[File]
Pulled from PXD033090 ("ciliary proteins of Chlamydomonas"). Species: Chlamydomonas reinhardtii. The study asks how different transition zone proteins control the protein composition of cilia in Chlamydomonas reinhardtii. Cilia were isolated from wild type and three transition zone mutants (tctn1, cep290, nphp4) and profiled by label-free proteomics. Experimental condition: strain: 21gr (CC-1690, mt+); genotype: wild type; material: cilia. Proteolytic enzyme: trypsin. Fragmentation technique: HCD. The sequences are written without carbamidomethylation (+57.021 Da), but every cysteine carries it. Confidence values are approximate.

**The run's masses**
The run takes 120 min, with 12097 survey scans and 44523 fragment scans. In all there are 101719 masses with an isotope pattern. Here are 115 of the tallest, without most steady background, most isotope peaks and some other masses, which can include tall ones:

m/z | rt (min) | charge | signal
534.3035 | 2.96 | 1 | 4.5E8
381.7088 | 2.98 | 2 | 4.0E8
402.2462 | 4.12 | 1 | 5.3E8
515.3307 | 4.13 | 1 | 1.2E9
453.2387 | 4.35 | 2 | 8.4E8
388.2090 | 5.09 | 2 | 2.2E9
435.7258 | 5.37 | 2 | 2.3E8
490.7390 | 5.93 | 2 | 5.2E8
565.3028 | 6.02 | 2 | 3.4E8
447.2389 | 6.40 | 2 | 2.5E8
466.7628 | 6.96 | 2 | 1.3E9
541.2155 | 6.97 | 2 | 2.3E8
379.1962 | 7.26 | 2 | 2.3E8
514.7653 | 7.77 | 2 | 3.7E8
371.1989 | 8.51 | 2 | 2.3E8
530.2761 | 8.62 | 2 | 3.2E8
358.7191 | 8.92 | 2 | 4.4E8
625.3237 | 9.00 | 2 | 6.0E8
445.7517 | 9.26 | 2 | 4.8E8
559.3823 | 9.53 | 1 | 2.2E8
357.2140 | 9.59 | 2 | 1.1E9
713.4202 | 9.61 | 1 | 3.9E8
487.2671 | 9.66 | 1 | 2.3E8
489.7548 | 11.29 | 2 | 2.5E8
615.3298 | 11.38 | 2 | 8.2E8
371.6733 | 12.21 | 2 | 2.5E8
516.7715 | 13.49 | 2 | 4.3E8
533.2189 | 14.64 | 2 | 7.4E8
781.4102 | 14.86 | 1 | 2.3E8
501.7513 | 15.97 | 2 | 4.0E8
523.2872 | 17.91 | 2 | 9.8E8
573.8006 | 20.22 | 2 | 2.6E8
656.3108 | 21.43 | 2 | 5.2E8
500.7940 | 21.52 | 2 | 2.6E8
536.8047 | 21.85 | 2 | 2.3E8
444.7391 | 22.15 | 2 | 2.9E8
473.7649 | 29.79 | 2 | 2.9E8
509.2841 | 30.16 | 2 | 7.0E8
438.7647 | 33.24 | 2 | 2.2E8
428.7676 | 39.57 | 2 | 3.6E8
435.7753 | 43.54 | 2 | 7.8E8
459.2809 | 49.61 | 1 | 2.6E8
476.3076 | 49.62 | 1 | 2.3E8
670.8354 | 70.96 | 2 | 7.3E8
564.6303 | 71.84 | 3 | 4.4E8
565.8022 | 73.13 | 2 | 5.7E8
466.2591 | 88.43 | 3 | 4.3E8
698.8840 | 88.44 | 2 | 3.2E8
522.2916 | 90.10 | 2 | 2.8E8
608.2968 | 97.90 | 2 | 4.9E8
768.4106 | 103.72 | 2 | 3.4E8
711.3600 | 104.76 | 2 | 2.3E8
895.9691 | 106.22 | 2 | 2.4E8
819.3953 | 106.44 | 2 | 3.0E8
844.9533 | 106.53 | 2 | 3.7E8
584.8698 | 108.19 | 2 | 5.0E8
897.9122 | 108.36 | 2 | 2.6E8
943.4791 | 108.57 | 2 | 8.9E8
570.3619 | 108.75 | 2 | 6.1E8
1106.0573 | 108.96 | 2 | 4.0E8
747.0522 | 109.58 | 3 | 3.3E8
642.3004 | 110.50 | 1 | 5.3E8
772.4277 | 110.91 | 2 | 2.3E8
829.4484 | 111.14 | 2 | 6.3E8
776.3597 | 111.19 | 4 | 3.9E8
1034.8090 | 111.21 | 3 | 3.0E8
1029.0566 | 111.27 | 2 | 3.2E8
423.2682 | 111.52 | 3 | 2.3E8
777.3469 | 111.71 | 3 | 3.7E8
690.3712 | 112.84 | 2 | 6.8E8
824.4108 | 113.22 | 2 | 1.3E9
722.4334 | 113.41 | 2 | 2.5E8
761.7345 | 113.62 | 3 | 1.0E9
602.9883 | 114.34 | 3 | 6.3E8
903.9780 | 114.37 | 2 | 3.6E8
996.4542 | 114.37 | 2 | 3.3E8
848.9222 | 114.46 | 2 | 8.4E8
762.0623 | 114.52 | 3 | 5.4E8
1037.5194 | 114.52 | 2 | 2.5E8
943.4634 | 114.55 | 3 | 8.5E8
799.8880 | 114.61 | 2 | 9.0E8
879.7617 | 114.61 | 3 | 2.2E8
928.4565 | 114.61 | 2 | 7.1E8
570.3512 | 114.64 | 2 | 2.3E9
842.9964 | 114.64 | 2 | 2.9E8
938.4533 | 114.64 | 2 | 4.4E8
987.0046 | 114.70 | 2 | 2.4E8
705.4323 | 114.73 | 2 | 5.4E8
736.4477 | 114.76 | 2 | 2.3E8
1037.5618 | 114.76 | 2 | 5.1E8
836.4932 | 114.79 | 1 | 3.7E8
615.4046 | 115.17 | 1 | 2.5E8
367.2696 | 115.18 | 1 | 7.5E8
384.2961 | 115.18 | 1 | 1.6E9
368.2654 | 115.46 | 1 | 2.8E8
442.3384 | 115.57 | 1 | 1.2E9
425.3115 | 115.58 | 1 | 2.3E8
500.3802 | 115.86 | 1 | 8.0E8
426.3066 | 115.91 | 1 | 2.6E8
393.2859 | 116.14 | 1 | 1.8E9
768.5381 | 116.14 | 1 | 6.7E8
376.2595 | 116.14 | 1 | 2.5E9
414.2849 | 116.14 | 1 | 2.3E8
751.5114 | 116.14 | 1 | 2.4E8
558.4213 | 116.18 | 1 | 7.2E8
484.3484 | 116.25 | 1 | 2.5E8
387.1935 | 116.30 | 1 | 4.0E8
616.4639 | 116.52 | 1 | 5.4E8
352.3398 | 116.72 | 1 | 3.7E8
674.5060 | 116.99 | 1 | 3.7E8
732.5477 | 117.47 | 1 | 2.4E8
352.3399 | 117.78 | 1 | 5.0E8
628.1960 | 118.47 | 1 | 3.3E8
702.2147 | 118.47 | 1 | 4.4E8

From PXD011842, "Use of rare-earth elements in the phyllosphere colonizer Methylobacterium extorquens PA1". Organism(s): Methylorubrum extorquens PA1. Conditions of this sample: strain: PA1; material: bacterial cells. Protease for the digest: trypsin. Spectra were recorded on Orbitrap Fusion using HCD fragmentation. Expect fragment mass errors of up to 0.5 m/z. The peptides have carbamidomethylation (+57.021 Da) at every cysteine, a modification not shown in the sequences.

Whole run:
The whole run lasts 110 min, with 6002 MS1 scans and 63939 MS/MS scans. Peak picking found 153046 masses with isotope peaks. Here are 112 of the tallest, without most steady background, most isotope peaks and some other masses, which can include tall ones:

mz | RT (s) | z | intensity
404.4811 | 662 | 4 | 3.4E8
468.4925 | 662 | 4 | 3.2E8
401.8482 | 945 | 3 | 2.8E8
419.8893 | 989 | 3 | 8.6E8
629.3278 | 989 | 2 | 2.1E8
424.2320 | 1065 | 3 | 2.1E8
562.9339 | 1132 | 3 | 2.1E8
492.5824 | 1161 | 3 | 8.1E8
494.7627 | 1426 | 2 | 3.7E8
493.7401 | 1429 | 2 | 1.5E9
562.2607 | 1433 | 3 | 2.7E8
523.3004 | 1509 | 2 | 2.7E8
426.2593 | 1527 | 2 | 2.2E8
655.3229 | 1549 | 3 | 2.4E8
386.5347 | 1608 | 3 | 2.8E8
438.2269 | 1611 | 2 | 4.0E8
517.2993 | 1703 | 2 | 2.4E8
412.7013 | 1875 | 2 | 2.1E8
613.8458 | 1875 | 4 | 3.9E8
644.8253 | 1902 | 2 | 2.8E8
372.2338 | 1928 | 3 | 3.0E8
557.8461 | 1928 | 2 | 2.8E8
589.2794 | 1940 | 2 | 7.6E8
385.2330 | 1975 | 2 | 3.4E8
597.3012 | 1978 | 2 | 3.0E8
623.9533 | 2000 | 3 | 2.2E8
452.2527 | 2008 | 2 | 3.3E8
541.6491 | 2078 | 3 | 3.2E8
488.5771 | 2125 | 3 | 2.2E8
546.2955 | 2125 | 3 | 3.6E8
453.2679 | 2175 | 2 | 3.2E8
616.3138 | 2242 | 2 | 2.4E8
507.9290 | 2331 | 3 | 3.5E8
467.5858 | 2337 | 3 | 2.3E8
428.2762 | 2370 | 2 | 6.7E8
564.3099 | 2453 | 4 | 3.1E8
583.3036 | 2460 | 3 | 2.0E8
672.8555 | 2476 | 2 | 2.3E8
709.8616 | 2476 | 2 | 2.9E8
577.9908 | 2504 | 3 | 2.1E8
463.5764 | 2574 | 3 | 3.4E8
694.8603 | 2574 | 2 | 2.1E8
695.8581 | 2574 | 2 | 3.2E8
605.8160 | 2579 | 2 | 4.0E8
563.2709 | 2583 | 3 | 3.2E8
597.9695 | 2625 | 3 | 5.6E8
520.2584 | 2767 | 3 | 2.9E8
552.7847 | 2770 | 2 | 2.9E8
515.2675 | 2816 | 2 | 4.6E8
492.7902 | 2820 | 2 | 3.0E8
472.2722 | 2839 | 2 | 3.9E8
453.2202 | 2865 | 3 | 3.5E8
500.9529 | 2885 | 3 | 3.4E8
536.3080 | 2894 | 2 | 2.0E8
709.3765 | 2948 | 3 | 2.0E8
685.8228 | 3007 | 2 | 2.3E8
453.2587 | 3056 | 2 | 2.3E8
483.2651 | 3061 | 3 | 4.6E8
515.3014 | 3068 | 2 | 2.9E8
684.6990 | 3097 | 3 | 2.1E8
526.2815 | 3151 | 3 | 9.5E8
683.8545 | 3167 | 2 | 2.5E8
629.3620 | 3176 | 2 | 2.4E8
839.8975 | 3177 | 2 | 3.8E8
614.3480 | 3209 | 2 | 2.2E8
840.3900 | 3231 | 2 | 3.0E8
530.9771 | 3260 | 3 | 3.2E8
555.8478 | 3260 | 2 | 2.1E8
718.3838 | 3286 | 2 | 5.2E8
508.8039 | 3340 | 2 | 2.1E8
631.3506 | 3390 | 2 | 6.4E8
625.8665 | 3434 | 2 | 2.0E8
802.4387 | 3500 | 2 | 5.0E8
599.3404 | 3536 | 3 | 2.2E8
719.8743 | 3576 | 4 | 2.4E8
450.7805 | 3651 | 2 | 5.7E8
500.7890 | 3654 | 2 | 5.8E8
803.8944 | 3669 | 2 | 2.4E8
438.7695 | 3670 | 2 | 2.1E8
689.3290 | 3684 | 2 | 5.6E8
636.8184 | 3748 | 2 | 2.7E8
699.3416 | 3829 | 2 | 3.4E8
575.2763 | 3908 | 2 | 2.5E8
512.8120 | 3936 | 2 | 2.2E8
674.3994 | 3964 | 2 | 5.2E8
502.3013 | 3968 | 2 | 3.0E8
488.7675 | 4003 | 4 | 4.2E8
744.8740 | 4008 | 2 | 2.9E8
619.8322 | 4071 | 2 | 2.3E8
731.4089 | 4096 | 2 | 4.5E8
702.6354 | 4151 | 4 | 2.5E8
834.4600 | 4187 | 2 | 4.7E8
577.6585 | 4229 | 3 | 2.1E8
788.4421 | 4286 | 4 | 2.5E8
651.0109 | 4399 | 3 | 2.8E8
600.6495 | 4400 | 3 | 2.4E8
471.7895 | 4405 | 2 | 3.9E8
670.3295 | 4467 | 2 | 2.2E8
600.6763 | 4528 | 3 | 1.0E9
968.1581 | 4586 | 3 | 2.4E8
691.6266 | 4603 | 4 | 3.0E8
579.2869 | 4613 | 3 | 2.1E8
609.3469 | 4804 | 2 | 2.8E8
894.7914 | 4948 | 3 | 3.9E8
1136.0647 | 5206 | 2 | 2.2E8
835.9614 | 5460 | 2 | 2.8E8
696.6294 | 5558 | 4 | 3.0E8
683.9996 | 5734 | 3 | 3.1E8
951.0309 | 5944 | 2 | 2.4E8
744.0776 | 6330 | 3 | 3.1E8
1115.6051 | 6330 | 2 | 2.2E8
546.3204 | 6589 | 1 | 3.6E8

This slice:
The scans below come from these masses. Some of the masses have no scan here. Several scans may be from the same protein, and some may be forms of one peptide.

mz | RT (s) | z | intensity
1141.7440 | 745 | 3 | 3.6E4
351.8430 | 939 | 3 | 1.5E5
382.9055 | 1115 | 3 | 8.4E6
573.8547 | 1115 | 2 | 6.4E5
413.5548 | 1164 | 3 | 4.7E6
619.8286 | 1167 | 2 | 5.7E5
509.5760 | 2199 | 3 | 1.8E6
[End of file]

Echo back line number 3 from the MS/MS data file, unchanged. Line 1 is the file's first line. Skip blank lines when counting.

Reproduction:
The run takes 120 min, with 12097 survey scans and 44523 fragment scans. In all there are 101719 masses with an isotope pattern. Here are 115 of the tallest, without most steady background, most isotope peaks and some other masses, which can include tall ones: